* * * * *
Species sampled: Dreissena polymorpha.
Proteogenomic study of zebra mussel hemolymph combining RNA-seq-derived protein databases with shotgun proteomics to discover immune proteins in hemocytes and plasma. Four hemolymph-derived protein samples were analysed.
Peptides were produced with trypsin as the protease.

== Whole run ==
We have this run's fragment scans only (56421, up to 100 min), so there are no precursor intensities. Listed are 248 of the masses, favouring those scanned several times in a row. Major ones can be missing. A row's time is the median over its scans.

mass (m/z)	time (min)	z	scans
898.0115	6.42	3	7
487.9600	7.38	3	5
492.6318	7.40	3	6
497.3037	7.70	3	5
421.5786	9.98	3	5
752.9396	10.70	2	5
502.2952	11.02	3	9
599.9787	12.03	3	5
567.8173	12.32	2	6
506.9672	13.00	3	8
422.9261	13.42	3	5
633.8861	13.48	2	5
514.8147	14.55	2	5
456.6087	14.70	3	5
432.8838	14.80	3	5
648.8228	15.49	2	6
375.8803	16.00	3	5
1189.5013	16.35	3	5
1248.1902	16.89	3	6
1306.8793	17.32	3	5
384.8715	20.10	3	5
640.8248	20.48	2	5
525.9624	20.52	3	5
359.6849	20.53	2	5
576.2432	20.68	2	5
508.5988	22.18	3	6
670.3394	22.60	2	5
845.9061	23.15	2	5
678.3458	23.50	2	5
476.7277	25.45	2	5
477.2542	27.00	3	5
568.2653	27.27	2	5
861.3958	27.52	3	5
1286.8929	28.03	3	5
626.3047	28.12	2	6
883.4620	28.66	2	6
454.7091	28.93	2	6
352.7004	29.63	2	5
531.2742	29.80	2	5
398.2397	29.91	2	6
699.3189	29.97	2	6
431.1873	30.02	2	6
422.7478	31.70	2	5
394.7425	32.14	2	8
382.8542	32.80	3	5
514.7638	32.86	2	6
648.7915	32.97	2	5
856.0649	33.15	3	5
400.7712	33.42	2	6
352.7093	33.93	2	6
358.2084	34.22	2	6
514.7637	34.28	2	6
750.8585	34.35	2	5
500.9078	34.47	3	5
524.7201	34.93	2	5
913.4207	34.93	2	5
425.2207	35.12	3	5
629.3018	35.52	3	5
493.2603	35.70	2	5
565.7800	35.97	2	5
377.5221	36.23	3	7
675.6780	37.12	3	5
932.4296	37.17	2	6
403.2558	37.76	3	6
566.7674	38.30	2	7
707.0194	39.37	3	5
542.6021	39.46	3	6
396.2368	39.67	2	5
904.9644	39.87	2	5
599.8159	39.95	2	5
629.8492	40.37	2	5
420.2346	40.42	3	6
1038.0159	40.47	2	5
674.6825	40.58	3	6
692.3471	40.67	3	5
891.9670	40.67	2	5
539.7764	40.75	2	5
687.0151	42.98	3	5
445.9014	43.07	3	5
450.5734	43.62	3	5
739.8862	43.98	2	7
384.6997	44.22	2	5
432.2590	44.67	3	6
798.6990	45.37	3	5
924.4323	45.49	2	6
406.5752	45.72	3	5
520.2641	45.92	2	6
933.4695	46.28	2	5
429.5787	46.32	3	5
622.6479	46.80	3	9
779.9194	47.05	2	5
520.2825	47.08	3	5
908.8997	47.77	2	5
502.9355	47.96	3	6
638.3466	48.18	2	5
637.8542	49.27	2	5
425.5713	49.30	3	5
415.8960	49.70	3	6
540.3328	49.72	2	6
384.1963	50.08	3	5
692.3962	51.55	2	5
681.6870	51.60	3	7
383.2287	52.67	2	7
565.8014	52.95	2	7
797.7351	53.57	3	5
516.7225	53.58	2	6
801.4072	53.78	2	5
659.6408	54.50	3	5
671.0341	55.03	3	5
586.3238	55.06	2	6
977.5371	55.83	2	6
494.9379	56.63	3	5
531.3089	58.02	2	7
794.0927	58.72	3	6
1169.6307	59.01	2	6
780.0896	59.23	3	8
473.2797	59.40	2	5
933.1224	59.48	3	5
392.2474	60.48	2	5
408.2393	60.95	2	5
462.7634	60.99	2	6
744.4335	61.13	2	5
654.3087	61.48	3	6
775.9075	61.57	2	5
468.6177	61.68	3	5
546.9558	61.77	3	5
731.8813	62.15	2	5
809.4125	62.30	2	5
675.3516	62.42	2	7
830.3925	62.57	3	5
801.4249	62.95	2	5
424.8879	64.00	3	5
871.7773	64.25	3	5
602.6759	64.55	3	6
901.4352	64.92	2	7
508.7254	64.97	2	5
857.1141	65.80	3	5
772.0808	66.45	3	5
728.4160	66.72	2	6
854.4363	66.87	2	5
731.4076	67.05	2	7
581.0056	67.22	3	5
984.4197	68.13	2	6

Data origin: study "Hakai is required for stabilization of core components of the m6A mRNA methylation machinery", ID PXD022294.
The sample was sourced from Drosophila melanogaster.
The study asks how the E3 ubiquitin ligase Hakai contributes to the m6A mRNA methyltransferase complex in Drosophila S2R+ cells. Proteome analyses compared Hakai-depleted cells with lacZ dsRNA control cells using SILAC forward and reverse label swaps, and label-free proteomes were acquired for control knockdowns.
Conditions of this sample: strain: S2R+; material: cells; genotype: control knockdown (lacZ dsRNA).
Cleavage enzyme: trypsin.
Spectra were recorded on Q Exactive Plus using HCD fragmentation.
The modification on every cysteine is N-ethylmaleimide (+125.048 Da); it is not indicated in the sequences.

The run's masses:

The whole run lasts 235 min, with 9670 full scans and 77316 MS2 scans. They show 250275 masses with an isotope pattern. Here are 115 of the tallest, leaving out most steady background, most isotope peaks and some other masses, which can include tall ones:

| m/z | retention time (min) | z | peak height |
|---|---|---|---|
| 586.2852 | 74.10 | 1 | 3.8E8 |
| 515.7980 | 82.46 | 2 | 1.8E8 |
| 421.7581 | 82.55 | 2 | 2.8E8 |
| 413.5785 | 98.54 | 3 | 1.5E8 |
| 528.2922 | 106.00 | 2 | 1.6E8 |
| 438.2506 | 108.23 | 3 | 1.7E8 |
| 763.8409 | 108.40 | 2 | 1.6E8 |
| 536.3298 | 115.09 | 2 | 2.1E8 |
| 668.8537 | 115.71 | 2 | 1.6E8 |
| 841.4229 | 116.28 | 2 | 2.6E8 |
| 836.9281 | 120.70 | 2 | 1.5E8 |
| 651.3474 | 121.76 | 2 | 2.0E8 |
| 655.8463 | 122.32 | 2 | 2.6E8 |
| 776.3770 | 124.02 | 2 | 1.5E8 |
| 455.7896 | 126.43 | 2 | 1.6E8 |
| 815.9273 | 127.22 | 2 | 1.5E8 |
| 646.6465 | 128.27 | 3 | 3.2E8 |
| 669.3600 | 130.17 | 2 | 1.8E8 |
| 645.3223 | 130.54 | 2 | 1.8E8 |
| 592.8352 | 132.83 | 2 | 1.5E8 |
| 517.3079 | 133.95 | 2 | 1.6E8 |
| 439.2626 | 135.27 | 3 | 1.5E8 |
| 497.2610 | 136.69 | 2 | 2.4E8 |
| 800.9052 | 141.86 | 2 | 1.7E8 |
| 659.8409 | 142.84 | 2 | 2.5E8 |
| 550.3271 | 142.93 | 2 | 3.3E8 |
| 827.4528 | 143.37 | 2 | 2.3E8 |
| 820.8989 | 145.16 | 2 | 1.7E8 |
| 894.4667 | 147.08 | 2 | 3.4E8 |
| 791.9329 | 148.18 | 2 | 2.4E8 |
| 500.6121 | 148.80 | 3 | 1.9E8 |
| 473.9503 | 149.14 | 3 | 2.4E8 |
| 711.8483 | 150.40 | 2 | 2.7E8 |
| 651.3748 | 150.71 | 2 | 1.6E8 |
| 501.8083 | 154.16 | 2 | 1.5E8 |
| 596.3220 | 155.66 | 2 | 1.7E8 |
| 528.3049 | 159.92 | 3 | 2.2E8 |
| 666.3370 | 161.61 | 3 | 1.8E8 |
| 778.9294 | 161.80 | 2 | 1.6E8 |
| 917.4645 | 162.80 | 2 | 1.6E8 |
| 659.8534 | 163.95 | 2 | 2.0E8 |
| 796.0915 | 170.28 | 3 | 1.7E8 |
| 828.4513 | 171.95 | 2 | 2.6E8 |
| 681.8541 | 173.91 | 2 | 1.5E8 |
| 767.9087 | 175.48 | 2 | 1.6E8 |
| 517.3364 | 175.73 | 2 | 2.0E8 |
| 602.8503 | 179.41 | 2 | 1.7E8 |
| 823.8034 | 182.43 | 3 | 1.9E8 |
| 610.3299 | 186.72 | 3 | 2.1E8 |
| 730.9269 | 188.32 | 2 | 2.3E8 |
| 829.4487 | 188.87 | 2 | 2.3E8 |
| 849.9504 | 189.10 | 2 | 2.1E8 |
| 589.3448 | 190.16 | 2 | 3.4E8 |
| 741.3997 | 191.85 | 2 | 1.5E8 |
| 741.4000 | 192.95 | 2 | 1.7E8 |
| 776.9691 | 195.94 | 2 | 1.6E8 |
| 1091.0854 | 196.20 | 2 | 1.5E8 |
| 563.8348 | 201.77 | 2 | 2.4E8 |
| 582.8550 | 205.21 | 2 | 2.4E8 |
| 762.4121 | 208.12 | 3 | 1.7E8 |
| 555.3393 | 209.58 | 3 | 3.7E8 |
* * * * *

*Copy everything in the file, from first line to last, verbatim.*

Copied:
Species sampled: Dreissena polymorpha.
Proteogenomic study of zebra mussel hemolymph combining RNA-seq-derived protein databases with shotgun proteomics to discover immune proteins in hemocytes and plasma. Four hemolymph-derived protein samples were analysed.
Peptides were produced with trypsin as the protease.

== Whole run ==
We have this run's fragment scans only (56421, up to 100 min), so there are no precursor intensities. Listed are 248 of the masses, favouring those scanned several times in a row. Major ones can be missing. A row's time is the median over its scans.

mass (m/z)	time (min)	z	scans
898.0115	6.42	3	7
487.9600	7.38	3	5
492.6318	7.40	3	6
497.3037	7.70	3	5
421.5786	9.98	3	5
752.9396	10.70	2	5
502.2952	11.02	3	9
599.9787	12.03	3	5
567.8173	12.32	2	6
506.9672	13.00	3	8
422.9261	13.42	3	5
633.8861	13.48	2	5
514.8147	14.55	2	5
456.6087	14.70	3	5
432.8838	14.80	3	5
648.8228	15.49	2	6
375.8803	16.00	3	5
1189.5013	16.35	3	5
1248.1902	16.89	3	6
1306.8793	17.32	3	5
384.8715	20.10	3	5
640.8248	20.48	2	5
525.9624	20.52	3	5
359.6849	20.53	2	5
576.2432	20.68	2	5
508.5988	22.18	3	6
670.3394	22.60	2	5
845.9061	23.15	2	5
678.3458	23.50	2	5
476.7277	25.45	2	5
477.2542	27.00	3	5
568.2653	27.27	2	5
861.3958	27.52	3	5
1286.8929	28.03	3	5
626.3047	28.12	2	6
883.4620	28.66	2	6
454.7091	28.93	2	6
352.7004	29.63	2	5
531.2742	29.80	2	5
398.2397	29.91	2	6
699.3189	29.97	2	6
431.1873	30.02	2	6
422.7478	31.70	2	5
394.7425	32.14	2	8
382.8542	32.80	3	5
514.7638	32.86	2	6
648.7915	32.97	2	5
856.0649	33.15	3	5
400.7712	33.42	2	6
352.7093	33.93	2	6
358.2084	34.22	2	6
514.7637	34.28	2	6
750.8585	34.35	2	5
500.9078	34.47	3	5
524.7201	34.93	2	5
913.4207	34.93	2	5
425.2207	35.12	3	5
629.3018	35.52	3	5
493.2603	35.70	2	5
565.7800	35.97	2	5
377.5221	36.23	3	7
675.6780	37.12	3	5
932.4296	37.17	2	6
403.2558	37.76	3	6
566.7674	38.30	2	7
707.0194	39.37	3	5
542.6021	39.46	3	6
396.2368	39.67	2	5
904.9644	39.87	2	5
599.8159	39.95	2	5
629.8492	40.37	2	5
420.2346	40.42	3	6
1038.0159	40.47	2	5
674.6825	40.58	3	6
692.3471	40.67	3	5
891.9670	40.67	2	5
539.7764	40.75	2	5
687.0151	42.98	3	5
445.9014	43.07	3	5
450.5734	43.62	3	5
739.8862	43.98	2	7
384.6997	44.22	2	5
432.2590	44.67	3	6
798.6990	45.37	3	5
924.4323	45.49	2	6
406.5752	45.72	3	5
520.2641	45.92	2	6
933.4695	46.28	2	5
429.5787	46.32	3	5
622.6479	46.80	3	9
779.9194	47.05	2	5
520.2825	47.08	3	5
908.8997	47.77	2	5
502.9355	47.96	3	6
638.3466	48.18	2	5
637.8542	49.27	2	5
425.5713	49.30	3	5
415.8960	49.70	3	6
540.3328	49.72	2	6
384.1963	50.08	3	5
692.3962	51.55	2	5
681.6870	51.60	3	7
383.2287	52.67	2	7
565.8014	52.95	2	7
797.7351	53.57	3	5
516.7225	53.58	2	6
801.4072	53.78	2	5
659.6408	54.50	3	5
671.0341	55.03	3	5
586.3238	55.06	2	6
977.5371	55.83	2	6
494.9379	56.63	3	5
531.3089	58.02	2	7
794.0927	58.72	3	6
1169.6307	59.01	2	6
780.0896	59.23	3	8
473.2797	59.40	2	5
933.1224	59.48	3	5
392.2474	60.48	2	5
408.2393	60.95	2	5
462.7634	60.99	2	6
744.4335	61.13	2	5
654.3087	61.48	3	6
775.9075	61.57	2	5
468.6177	61.68	3	5
546.9558	61.77	3	5
731.8813	62.15	2	5
809.4125	62.30	2	5
675.3516	62.42	2	7
830.3925	62.57	3	5
801.4249	62.95	2	5
424.8879	64.00	3	5
871.7773	64.25	3	5
602.6759	64.55	3	6
901.4352	64.92	2	7
508.7254	64.97	2	5
857.1141	65.80	3	5
772.0808	66.45	3	5
728.4160	66.72	2	6
854.4363	66.87	2	5
731.4076	67.05	2	7
581.0056	67.22	3	5
984.4197	68.13	2	6

Data origin: study "Hakai is required for stabilization of core components of the m6A mRNA methylation machinery", ID PXD022294.
The sample was sourced from Drosophila melanogaster.
The study asks how the E3 ubiquitin ligase Hakai contributes to the m6A mRNA methyltransferase complex in Drosophila S2R+ cells. Proteome analyses compared Hakai-depleted cells with lacZ dsRNA control cells using SILAC forward and reverse label swaps, and label-free proteomes were acquired for control knockdowns.
Conditions of this sample: strain: S2R+; material: cells; genotype: control knockdown (lacZ dsRNA).
Cleavage enzyme: trypsin.
Spectra were recorded on Q Exactive Plus using HCD fragmentation.
The modification on every cysteine is N-ethylmaleimide (+125.048 Da); it is not indicated in the sequences.

The run's masses:

The whole run lasts 235 min, with 9670 full scans and 77316 MS2 scans. They show 250275 masses with an isotope pattern. Here are 115 of the tallest, leaving out most steady background, most isotope peaks and some other masses, which can include tall ones:

| m/z | retention time (min) | z | peak height |
|---|---|---|---|
| 586.2852 | 74.10 | 1 | 3.8E8 |
| 515.7980 | 82.46 | 2 | 1.8E8 |
| 421.7581 | 82.55 | 2 | 2.8E8 |
| 413.5785 | 98.54 | 3 | 1.5E8 |
| 528.2922 | 106.00 | 2 | 1.6E8 |
| 438.2506 | 108.23 | 3 | 1.7E8 |
| 763.8409 | 108.40 | 2 | 1.6E8 |
| 536.3298 | 115.09 | 2 | 2.1E8 |
| 668.8537 | 115.71 | 2 | 1.6E8 |
| 841.4229 | 116.28 | 2 | 2.6E8 |
| 836.9281 | 120.70 | 2 | 1.5E8 |
| 651.3474 | 121.76 | 2 | 2.0E8 |
| 655.8463 | 122.32 | 2 | 2.6E8 |
| 776.3770 | 124.02 | 2 | 1.5E8 |
| 455.7896 | 126.43 | 2 | 1.6E8 |
| 815.9273 | 127.22 | 2 | 1.5E8 |
| 646.6465 | 128.27 | 3 | 3.2E8 |
| 669.3600 | 130.17 | 2 | 1.8E8 |
| 645.3223 | 130.54 | 2 | 1.8E8 |
| 592.8352 | 132.83 | 2 | 1.5E8 |
| 517.3079 | 133.95 | 2 | 1.6E8 |
| 439.2626 | 135.27 | 3 | 1.5E8 |
| 497.2610 | 136.69 | 2 | 2.4E8 |
| 800.9052 | 141.86 | 2 | 1.7E8 |
| 659.8409 | 142.84 | 2 | 2.5E8 |
| 550.3271 | 142.93 | 2 | 3.3E8 |
| 827.4528 | 143.37 | 2 | 2.3E8 |
| 820.8989 | 145.16 | 2 | 1.7E8 |
| 894.4667 | 147.08 | 2 | 3.4E8 |
| 791.9329 | 148.18 | 2 | 2.4E8 |
| 500.6121 | 148.80 | 3 | 1.9E8 |
| 473.9503 | 149.14 | 3 | 2.4E8 |
| 711.8483 | 150.40 | 2 | 2.7E8 |
| 651.3748 | 150.71 | 2 | 1.6E8 |
| 501.8083 | 154.16 | 2 | 1.5E8 |
| 596.3220 | 155.66 | 2 | 1.7E8 |
| 528.3049 | 159.92 | 3 | 2.2E8 |
| 666.3370 | 161.61 | 3 | 1.8E8 |
| 778.9294 | 161.80 | 2 | 1.6E8 |
| 917.4645 | 162.80 | 2 | 1.6E8 |
| 659.8534 | 163.95 | 2 | 2.0E8 |
| 796.0915 | 170.28 | 3 | 1.7E8 |
| 828.4513 | 171.95 | 2 | 2.6E8 |
| 681.8541 | 173.91 | 2 | 1.5E8 |
| 767.9087 | 175.48 | 2 | 1.6E8 |
| 517.3364 | 175.73 | 2 | 2.0E8 |
| 602.8503 | 179.41 | 2 | 1.7E8 |
| 823.8034 | 182.43 | 3 | 1.9E8 |
| 610.3299 | 186.72 | 3 | 2.1E8 |
| 730.9269 | 188.32 | 2 | 2.3E8 |
| 829.4487 | 188.87 | 2 | 2.3E8 |
| 849.9504 | 189.10 | 2 | 2.1E8 |
| 589.3448 | 190.16 | 2 | 3.4E8 |
| 741.3997 | 191.85 | 2 | 1.5E8 |
| 741.4000 | 192.95 | 2 | 1.7E8 |
| 776.9691 | 195.94 | 2 | 1.6E8 |
| 1091.0854 | 196.20 | 2 | 1.5E8 |
| 563.8348 | 201.77 | 2 | 2.4E8 |
| 582.8550 | 205.21 | 2 | 2.4E8 |
| 762.4121 | 208.12 | 3 | 1.7E8 |
| 555.3393 | 209.58 | 3 | 3.7E8 |